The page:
{
    const sphereRadius = 3;
    const sphereWidthDivisions = 32;
    const sphereHeightDivisions = 16;
    const sphereGeo = new THREE.SphereGeometry(sphereRadius, sphereWidthDivisions, sphereHeightDivisions);
    const sphereMat = new THREE.MeshPhongMaterial({color: '#CA8'});
    const mesh = new THREE.Mesh(sphereGeo, sphereMat);
    mesh.position.set(-sphereRadius - 1, sphereRadius + 2, 0);
    scene.add(mesh);
  }

  {
    const color = 0xFFFFFF;
    const intensity = 1;
    const light = new THREE.DirectionalLight(color, intensity);
    light.position.set(0, 10, 0);
    light.target.position.set(-5, 0, 0);
    scene.add(light);
    scene.add(light.target);
  }

  // need to resize both the visibleCanvas and the offscreenSharedCanvas
  function resizeRendererToDisplaySize(renderer) {
    const canvas = renderer.domElement;
    const width = visibleCanvas.clientWidth;
    const height = visibleCanvas.clientHeight;
    const needResize = offscreenSharedCanvas.width !== width || offscreenSharedCanvas.height !== height ||
                       visibleCanvas.width !== width || visibleCanvas.height !== height;
    if (needResize) {
      renderer.setSize(width, height, false);
      visibleCanvas.width = width;
      visibleCanvas.height = height;
    }
    return needResize;
  }

  let requestId;
  let visible;
  function render() {
    requestId = undefined;

    if (resizeRendererToDisplaySize(renderer)) {
      camera.aspect = visibleCanvas.clientWidth / visibleCanvas.clientHeight;
      camera.updateProjectionMatrix();
    }

    renderer.render(scene, camera);
    
    // copy the offscreenSharedCanvas to the visible canvas
    visibleCanvas2DContext.drawImage(offscreenSharedCanvas, 0, 0);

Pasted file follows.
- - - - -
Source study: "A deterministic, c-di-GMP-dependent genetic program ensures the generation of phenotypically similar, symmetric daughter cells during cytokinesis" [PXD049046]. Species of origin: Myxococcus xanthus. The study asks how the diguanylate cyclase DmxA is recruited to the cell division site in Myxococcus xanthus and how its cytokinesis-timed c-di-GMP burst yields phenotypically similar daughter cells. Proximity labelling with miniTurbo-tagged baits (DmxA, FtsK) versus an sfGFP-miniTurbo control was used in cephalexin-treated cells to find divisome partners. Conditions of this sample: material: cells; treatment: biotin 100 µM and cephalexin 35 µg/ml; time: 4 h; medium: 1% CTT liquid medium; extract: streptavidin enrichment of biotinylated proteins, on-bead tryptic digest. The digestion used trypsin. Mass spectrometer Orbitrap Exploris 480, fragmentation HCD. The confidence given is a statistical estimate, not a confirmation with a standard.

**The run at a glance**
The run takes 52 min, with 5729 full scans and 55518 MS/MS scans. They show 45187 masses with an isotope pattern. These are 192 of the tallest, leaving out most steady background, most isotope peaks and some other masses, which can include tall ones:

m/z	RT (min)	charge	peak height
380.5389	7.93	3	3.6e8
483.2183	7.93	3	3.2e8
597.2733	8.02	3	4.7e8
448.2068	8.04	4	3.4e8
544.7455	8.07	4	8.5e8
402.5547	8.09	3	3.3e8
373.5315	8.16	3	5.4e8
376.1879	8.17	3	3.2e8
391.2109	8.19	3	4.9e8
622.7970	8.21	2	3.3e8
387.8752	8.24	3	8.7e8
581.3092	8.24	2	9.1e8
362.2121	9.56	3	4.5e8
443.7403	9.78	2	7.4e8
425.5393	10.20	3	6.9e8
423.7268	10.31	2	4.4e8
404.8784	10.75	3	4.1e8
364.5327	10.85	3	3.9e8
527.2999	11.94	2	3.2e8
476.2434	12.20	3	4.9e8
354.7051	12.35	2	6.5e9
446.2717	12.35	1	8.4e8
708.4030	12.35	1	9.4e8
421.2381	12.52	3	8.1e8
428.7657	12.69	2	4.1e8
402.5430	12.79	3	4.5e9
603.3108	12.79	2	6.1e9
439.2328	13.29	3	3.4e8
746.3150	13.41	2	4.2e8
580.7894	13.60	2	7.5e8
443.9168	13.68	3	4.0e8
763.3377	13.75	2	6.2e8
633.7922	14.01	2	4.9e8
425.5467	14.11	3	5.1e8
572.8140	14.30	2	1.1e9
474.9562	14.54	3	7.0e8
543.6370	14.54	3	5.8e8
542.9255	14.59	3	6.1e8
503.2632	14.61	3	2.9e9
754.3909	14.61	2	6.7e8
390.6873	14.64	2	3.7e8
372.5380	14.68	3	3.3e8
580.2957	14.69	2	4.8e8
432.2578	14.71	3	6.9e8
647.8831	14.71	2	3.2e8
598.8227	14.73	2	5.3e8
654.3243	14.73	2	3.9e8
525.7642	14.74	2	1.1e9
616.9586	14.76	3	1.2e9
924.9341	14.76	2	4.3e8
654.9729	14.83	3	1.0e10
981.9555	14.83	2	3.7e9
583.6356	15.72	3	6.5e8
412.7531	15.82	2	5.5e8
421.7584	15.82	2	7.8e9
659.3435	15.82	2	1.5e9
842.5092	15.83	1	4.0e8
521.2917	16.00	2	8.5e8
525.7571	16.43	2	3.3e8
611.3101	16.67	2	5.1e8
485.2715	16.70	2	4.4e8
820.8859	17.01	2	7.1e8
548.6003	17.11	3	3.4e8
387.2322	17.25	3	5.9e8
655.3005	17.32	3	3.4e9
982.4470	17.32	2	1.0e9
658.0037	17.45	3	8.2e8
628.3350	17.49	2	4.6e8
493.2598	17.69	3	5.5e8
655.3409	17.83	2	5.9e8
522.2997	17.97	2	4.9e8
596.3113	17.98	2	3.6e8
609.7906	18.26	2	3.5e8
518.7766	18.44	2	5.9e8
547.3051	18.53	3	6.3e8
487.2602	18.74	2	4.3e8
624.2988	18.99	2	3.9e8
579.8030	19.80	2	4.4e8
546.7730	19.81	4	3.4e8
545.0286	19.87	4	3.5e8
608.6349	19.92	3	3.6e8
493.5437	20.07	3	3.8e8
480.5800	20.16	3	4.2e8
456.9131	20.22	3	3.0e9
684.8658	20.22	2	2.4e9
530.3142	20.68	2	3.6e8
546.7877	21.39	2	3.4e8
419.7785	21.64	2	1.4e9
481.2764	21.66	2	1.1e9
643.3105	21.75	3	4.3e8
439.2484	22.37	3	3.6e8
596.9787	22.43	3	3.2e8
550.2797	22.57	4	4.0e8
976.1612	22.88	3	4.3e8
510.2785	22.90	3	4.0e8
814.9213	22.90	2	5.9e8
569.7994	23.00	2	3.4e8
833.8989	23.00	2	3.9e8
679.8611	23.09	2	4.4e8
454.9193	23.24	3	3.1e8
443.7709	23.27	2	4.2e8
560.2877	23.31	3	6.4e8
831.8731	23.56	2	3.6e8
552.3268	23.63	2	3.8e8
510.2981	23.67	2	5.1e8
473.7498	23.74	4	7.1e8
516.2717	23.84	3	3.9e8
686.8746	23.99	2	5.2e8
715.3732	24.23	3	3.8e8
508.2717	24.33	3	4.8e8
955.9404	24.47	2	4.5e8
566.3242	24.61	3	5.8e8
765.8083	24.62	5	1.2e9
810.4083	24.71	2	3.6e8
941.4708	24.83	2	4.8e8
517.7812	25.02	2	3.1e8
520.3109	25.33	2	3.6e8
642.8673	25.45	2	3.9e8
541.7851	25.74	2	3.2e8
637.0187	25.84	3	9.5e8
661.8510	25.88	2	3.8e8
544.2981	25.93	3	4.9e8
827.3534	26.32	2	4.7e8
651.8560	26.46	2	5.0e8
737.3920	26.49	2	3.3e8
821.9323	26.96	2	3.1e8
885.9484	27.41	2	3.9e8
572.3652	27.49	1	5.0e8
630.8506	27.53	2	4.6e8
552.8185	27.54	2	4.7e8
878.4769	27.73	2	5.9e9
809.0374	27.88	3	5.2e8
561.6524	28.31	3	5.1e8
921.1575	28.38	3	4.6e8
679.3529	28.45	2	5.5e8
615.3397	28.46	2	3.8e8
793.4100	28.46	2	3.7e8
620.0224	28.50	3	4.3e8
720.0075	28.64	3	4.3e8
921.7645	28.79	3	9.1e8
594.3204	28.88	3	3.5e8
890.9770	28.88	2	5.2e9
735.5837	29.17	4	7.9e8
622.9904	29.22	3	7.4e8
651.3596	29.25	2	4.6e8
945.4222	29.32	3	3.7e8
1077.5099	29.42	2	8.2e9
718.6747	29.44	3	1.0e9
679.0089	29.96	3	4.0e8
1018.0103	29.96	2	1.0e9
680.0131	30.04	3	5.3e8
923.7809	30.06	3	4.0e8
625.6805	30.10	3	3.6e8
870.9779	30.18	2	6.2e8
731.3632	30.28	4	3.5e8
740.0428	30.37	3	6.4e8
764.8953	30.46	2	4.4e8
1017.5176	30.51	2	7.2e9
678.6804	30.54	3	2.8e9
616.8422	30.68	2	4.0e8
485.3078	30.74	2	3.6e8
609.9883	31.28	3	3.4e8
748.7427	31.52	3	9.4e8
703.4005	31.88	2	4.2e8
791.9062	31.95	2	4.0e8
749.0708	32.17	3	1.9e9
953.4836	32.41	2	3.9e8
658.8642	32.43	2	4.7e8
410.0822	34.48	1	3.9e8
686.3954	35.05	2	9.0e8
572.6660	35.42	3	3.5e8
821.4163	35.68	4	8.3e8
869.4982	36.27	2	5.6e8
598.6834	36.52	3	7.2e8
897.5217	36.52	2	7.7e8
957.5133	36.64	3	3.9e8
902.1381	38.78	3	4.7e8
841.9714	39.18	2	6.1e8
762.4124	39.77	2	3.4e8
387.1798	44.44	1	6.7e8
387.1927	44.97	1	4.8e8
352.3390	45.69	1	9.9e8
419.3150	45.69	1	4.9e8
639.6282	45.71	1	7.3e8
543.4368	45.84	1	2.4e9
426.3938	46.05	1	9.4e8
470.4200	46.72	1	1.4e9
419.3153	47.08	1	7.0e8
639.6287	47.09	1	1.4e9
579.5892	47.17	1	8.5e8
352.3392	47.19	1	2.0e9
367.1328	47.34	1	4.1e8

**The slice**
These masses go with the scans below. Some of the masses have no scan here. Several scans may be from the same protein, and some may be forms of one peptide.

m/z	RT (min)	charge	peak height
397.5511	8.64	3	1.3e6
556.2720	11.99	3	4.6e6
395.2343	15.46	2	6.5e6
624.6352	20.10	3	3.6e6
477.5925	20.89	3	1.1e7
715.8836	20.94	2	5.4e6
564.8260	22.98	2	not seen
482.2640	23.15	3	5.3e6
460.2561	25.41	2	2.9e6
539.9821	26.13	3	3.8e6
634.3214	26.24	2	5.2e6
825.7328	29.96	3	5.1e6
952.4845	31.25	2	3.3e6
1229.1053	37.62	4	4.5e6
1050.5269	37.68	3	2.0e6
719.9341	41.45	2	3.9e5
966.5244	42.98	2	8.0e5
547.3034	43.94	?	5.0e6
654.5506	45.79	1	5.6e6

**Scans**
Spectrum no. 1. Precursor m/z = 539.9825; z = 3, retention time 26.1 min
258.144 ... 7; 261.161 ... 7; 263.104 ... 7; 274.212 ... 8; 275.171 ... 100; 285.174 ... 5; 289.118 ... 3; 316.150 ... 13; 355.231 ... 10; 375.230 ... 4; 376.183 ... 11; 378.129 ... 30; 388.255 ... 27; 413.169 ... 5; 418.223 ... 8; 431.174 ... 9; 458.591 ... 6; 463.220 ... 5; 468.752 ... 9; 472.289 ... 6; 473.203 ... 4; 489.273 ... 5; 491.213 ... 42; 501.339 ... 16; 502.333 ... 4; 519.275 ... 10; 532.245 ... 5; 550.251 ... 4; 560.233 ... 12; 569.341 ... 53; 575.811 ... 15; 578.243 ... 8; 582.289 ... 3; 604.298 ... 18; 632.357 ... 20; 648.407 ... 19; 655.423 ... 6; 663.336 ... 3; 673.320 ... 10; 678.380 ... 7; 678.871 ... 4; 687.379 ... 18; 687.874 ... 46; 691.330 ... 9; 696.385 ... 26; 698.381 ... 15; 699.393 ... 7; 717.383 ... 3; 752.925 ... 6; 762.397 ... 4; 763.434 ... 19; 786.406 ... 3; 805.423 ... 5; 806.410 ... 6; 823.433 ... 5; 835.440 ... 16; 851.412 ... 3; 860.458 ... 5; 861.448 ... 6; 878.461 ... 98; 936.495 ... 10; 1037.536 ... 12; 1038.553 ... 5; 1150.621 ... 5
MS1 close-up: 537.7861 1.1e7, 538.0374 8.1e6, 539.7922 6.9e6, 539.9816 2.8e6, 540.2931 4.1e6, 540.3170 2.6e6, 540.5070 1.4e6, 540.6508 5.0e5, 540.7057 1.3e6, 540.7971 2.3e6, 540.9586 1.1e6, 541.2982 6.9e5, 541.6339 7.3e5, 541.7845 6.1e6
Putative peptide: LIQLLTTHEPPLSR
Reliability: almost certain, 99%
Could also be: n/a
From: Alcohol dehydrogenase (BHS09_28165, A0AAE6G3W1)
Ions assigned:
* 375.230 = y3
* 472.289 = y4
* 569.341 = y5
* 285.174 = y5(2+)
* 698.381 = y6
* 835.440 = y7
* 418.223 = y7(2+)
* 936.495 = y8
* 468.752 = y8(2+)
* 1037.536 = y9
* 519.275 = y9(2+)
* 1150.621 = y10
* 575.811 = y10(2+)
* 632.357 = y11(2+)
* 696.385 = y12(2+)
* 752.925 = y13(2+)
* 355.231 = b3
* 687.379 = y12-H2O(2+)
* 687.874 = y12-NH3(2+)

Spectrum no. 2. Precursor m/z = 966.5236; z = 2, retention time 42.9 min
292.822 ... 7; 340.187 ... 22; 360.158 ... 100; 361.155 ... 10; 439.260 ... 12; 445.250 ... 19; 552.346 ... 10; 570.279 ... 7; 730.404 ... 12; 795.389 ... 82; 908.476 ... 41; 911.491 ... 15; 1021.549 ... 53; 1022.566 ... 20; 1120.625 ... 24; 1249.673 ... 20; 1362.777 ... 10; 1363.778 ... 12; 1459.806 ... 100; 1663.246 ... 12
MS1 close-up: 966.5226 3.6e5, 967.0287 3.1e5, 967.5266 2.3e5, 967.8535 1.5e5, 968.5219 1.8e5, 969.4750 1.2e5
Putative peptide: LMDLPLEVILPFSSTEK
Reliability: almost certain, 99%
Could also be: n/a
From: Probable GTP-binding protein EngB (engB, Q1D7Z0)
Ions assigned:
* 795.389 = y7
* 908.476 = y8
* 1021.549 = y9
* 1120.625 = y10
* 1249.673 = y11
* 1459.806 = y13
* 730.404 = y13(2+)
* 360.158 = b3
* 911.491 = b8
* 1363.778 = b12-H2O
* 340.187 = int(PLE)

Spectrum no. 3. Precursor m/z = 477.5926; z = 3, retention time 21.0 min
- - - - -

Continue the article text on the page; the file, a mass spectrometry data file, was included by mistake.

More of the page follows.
if (visible) {
      startRendering();
    }
  }
  
  function startRendering() {
    if (!requestId) {
      requestId = requestAnimationFrame(render);
    }
  }

  // use an intersection observer to only render this canvas when on screen
  const intersectionObserver = new IntersectionObserver(entries => {
    if (entries[0].isIntersecting) {
      visible = true;
      startRendering();
    } else {
      visible = false;
    }
  });
  intersectionObserver.observe(visibleCanvas);
}

const offscreenSharedCanvas = document.createElement('canvas');
for (let i = 0; i < 20; ++i) {
  const outer = document.createElement('div');
  outer.className = 'outer';
  document.body.appendChild(outer);
  const canvas = document.createElement('canvas');
  outer.appendChild(canvas);
  main(canvas, offscreenSharedCanvas);
}

</script>

The copying might make it slow. Ideally you'd use an IntersectionObserver to start/stop any canvas offscreen from updating.

2
  • You used the term "easiest way". Is there a more complicated way that would work? For an application that I'm building, a Three.js instance is part of a modular component that can be added or removed from the page at the user's discretion. So in this case, it would make sense for a three.js instance to not be aware of other three.js instances and function independently. Any thoughts on that?
    – Conic
    Nov 17, 2021 at 14:56
  • 1
    the browsers limit the number on webgl contexts you can display on a page. Often as few as 8. The only way around that limit I know of is by virtualizing webgl but for WebGL2 that's non trivial.
    – gman
    Nov 17, 2021 at 19:06